> I'm pretty sure that the [General] section has widespread usage (eg. in
> gwenview ;-) But when you draw a broadsword, don't complain about the
> bloodshed ;-P (And yes: "general" in "*global*" is a broadsword - or rather
> even a scythe)> 
> Now, I don't want to defend the behavior of KConfig, but your arguments so 
far have been:
>    a) developers not aware of the behavior (ie. using KConfig w/o ever
>    looking at the API doc) and b) admins using a system w/o understanding
>    its design (for I will not assume that, had you known that the General
>    group from kdeglobals was merged into all General groups of all
>    applications, you had immuted it)
> b) Is actually not relevant at all, as even if FullConfig had to be
> explicitly passed, it would happen nevertheless - and then some
> applications could have stored their generals and others could not. Doesn't
> seem any simpler to track.
> About a):
> I assume if the API was new, one might make the parameter w/o default -
> enforcing developers awareness and informed choice. Nevertheless, using an
> API by cnp w/o wasting a glimpse at the docu is just wrong. Happens, yes. I
> do sometimes, yes. - But it's still wrong.

I disagree. It is wrong for developers to copy things without understanding 
them, like we did back in the days by cargo-culting autotools files back and 
praying it would work.

It is OK to learn by reading code. The trick here is that the way you infer 
KConfig works by reading code using it does not exactly match the way it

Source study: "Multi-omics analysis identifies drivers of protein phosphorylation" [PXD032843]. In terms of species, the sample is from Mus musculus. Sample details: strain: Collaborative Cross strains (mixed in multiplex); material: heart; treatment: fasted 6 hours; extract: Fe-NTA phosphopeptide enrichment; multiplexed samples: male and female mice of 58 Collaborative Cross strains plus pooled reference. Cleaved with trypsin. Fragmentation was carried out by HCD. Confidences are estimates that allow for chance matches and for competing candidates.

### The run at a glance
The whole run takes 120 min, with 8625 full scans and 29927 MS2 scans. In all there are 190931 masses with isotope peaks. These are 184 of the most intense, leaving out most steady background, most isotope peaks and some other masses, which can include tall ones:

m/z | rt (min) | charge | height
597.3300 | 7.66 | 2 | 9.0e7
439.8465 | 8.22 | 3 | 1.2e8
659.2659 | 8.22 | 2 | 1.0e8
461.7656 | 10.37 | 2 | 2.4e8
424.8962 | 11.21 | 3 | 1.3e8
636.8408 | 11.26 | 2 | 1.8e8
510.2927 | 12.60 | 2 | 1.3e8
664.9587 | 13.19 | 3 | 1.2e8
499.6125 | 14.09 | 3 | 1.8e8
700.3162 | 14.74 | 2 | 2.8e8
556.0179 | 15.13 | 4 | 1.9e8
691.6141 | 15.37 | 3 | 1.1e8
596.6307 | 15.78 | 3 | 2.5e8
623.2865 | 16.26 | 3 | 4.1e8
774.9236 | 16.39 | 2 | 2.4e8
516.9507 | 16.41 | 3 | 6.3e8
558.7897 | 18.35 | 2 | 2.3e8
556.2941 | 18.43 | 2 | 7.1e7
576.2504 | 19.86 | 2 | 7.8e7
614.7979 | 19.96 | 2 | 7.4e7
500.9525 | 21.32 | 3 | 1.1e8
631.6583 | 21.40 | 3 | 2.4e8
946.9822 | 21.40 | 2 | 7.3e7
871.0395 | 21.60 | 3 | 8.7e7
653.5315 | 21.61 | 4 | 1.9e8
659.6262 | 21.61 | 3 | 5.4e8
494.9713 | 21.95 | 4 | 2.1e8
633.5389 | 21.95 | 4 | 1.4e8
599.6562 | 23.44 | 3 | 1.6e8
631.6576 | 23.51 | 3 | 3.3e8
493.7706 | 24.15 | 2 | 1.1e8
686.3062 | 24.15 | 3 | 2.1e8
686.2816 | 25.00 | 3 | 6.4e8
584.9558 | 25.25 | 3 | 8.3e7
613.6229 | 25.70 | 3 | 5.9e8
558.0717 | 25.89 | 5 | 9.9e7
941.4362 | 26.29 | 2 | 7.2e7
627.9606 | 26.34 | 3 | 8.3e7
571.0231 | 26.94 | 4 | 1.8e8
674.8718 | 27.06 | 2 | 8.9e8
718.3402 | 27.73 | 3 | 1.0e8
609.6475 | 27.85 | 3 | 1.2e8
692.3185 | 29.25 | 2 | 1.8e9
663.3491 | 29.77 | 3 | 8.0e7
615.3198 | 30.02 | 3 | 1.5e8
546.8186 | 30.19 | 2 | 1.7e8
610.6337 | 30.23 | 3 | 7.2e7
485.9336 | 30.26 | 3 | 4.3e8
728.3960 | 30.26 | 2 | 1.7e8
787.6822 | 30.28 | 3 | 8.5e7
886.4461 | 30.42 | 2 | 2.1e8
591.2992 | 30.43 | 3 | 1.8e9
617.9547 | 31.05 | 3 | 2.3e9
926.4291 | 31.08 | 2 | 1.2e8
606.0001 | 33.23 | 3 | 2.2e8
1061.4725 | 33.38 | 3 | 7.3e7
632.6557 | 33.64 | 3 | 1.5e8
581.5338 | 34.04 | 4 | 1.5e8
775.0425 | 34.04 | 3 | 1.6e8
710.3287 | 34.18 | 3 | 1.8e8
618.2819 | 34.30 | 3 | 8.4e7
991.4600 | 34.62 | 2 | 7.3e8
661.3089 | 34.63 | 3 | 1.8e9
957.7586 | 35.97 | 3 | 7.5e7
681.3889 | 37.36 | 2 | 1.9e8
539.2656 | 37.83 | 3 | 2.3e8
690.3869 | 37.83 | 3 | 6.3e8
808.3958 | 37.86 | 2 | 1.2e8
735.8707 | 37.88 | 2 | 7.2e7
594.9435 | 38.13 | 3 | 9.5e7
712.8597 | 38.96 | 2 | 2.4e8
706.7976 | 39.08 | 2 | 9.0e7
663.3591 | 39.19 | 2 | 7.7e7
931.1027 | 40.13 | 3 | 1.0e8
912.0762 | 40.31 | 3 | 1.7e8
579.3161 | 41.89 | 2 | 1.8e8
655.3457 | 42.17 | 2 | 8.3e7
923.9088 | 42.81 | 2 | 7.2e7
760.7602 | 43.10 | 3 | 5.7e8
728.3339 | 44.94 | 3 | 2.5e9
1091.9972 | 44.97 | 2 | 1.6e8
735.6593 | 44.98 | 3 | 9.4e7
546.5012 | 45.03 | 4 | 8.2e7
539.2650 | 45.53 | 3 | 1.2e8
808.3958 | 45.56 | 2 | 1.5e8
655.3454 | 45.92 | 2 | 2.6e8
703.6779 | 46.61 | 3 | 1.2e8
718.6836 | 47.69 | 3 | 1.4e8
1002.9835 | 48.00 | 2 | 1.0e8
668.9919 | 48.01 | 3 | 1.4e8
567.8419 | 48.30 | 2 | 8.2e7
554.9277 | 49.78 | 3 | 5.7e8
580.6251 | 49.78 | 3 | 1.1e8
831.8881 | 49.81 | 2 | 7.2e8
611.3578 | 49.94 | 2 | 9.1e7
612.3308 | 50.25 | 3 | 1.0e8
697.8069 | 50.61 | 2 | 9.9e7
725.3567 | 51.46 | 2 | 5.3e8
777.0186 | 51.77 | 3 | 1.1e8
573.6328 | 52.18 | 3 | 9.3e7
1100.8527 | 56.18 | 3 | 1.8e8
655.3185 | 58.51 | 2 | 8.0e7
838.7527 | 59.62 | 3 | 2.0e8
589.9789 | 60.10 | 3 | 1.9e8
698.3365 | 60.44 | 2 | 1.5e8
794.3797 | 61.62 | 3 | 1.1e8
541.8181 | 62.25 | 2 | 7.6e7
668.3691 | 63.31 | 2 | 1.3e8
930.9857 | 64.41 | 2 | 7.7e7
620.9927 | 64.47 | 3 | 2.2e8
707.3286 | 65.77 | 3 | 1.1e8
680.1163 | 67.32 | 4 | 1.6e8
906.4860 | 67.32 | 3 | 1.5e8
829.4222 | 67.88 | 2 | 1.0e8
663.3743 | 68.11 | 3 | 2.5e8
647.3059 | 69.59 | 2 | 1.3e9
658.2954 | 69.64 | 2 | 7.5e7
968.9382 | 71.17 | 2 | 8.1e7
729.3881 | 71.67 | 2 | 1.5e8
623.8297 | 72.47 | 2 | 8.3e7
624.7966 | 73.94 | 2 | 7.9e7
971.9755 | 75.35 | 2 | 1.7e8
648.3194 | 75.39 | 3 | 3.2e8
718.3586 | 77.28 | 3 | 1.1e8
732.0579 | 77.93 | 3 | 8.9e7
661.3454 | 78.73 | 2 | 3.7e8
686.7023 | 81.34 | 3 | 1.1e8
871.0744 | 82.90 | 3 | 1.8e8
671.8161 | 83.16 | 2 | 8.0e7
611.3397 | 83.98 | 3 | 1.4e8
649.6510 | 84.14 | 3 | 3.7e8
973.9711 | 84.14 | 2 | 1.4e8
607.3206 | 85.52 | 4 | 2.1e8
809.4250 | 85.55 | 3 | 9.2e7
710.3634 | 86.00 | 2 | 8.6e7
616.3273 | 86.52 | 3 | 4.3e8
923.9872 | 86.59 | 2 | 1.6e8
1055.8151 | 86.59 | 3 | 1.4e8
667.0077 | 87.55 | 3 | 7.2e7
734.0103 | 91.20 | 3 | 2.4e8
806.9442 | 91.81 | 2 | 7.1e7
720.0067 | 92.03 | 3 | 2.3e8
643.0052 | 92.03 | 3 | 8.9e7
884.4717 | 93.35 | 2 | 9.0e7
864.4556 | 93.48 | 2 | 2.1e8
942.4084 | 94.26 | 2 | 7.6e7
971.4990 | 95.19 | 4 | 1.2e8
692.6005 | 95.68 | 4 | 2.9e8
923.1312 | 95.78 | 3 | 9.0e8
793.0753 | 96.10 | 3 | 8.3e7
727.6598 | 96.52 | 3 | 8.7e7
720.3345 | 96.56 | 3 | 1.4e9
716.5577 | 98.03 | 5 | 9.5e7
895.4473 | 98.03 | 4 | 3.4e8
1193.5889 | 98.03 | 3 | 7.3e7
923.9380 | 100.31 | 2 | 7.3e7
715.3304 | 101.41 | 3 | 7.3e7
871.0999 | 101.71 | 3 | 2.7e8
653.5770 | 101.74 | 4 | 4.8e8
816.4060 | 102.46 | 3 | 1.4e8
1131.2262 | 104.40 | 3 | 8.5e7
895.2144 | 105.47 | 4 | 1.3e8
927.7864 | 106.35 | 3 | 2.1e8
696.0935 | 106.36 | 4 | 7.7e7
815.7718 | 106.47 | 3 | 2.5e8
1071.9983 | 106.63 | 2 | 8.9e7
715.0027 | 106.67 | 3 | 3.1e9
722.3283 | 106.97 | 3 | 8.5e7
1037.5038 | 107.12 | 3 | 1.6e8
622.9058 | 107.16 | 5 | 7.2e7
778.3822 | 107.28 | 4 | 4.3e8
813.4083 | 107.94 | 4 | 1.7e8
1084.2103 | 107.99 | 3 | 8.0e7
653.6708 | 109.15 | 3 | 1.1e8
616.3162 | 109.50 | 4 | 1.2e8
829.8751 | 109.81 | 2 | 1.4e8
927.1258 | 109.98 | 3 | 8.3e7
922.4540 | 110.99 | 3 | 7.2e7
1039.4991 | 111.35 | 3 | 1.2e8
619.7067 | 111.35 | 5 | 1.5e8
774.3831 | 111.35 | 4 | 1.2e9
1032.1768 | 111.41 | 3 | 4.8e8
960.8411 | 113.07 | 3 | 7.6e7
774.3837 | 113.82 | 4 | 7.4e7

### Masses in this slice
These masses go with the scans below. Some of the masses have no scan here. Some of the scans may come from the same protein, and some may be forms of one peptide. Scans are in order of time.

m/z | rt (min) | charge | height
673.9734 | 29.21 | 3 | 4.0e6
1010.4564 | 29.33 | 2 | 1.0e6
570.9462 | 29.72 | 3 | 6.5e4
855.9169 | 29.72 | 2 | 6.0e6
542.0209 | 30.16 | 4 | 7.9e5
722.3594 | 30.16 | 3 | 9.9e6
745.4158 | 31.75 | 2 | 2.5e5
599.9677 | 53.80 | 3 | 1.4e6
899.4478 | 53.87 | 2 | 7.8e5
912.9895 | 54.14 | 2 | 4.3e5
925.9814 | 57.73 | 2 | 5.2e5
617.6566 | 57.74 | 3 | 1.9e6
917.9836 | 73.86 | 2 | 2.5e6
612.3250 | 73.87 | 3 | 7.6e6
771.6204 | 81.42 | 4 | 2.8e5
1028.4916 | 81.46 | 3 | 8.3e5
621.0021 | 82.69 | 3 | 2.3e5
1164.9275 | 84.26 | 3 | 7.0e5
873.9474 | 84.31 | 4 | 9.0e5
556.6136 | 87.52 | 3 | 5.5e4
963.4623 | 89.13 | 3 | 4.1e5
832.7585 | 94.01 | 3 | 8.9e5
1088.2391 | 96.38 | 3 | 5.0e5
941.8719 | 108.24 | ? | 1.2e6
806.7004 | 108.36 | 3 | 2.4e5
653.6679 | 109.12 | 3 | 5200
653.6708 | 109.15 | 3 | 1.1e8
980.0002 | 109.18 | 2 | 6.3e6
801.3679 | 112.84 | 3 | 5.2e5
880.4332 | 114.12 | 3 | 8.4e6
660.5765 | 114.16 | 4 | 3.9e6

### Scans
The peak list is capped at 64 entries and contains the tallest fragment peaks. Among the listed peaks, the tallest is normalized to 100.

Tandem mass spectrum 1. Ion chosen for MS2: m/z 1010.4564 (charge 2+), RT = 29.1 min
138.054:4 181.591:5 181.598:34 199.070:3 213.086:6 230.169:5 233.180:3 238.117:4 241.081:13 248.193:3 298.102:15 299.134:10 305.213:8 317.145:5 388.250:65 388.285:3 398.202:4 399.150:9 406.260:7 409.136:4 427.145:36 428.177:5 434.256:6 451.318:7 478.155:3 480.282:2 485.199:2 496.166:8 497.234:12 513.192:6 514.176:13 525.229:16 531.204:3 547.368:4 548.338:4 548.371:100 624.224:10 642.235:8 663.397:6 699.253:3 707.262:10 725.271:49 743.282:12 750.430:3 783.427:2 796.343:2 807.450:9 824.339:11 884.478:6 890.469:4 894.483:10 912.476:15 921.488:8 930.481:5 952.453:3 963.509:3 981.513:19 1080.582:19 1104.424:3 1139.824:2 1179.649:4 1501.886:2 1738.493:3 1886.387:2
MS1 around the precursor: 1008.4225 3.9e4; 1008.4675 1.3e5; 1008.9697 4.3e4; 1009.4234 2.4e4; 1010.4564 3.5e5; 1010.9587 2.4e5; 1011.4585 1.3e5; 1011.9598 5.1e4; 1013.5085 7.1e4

actually works. One often use tools or applications reading their config from 
/etc/foorc then ~/.foorc, so it is reasonable to assume KConfig is going to 
behave the same. It is much less common to have two apps foo and bar reading 
their config respectively from /etc/foorc, ~/.foobarglobals, then ~/.foorc and 
/etc/barrc, ~/.foobarglobals then ~/.barrc.

This is a violation of the principle of least surprise.

> You certainly have a point on the name collision (so on't use background in
> [General]...), but usually the local context has precedence, thus the worst
> thing to happen was that the "vanilla" default value isn't the one you used
> in the code (until the user stores the desired value once).

This can be a serious problem: what happens when my app uses [General]thingy 
which defaults to "foo" and then in the next version of KDE SC, a generic 
component writes in kdeglobals [General]thingy=bar. All of a sudden my app 
behaves differently.
> Eventually the default actually should have been CascadeOnly (because
> IncludeGlobals seems mostly interesting to libs only).

I agree, especially because I assume all the code which benefits from 
inheriting from kdeglobals has been written with reading config from 
kdeglobals in mind. As such, I think this code should opt-in to inherit from 
kdeglobals, instead of expecting all code reading configuration to opt-out 
from it.

This cannot be changed in kdelibs4, but would it make sense to change it in 

> => I'd suggest to bring this up at an appropriate place w/ an appropriate
> subject line for KF5. My opinion? - Changing the behviour has to make the
> parameter mandatory, ie. break compilation to enforce a developer choice.

I agree.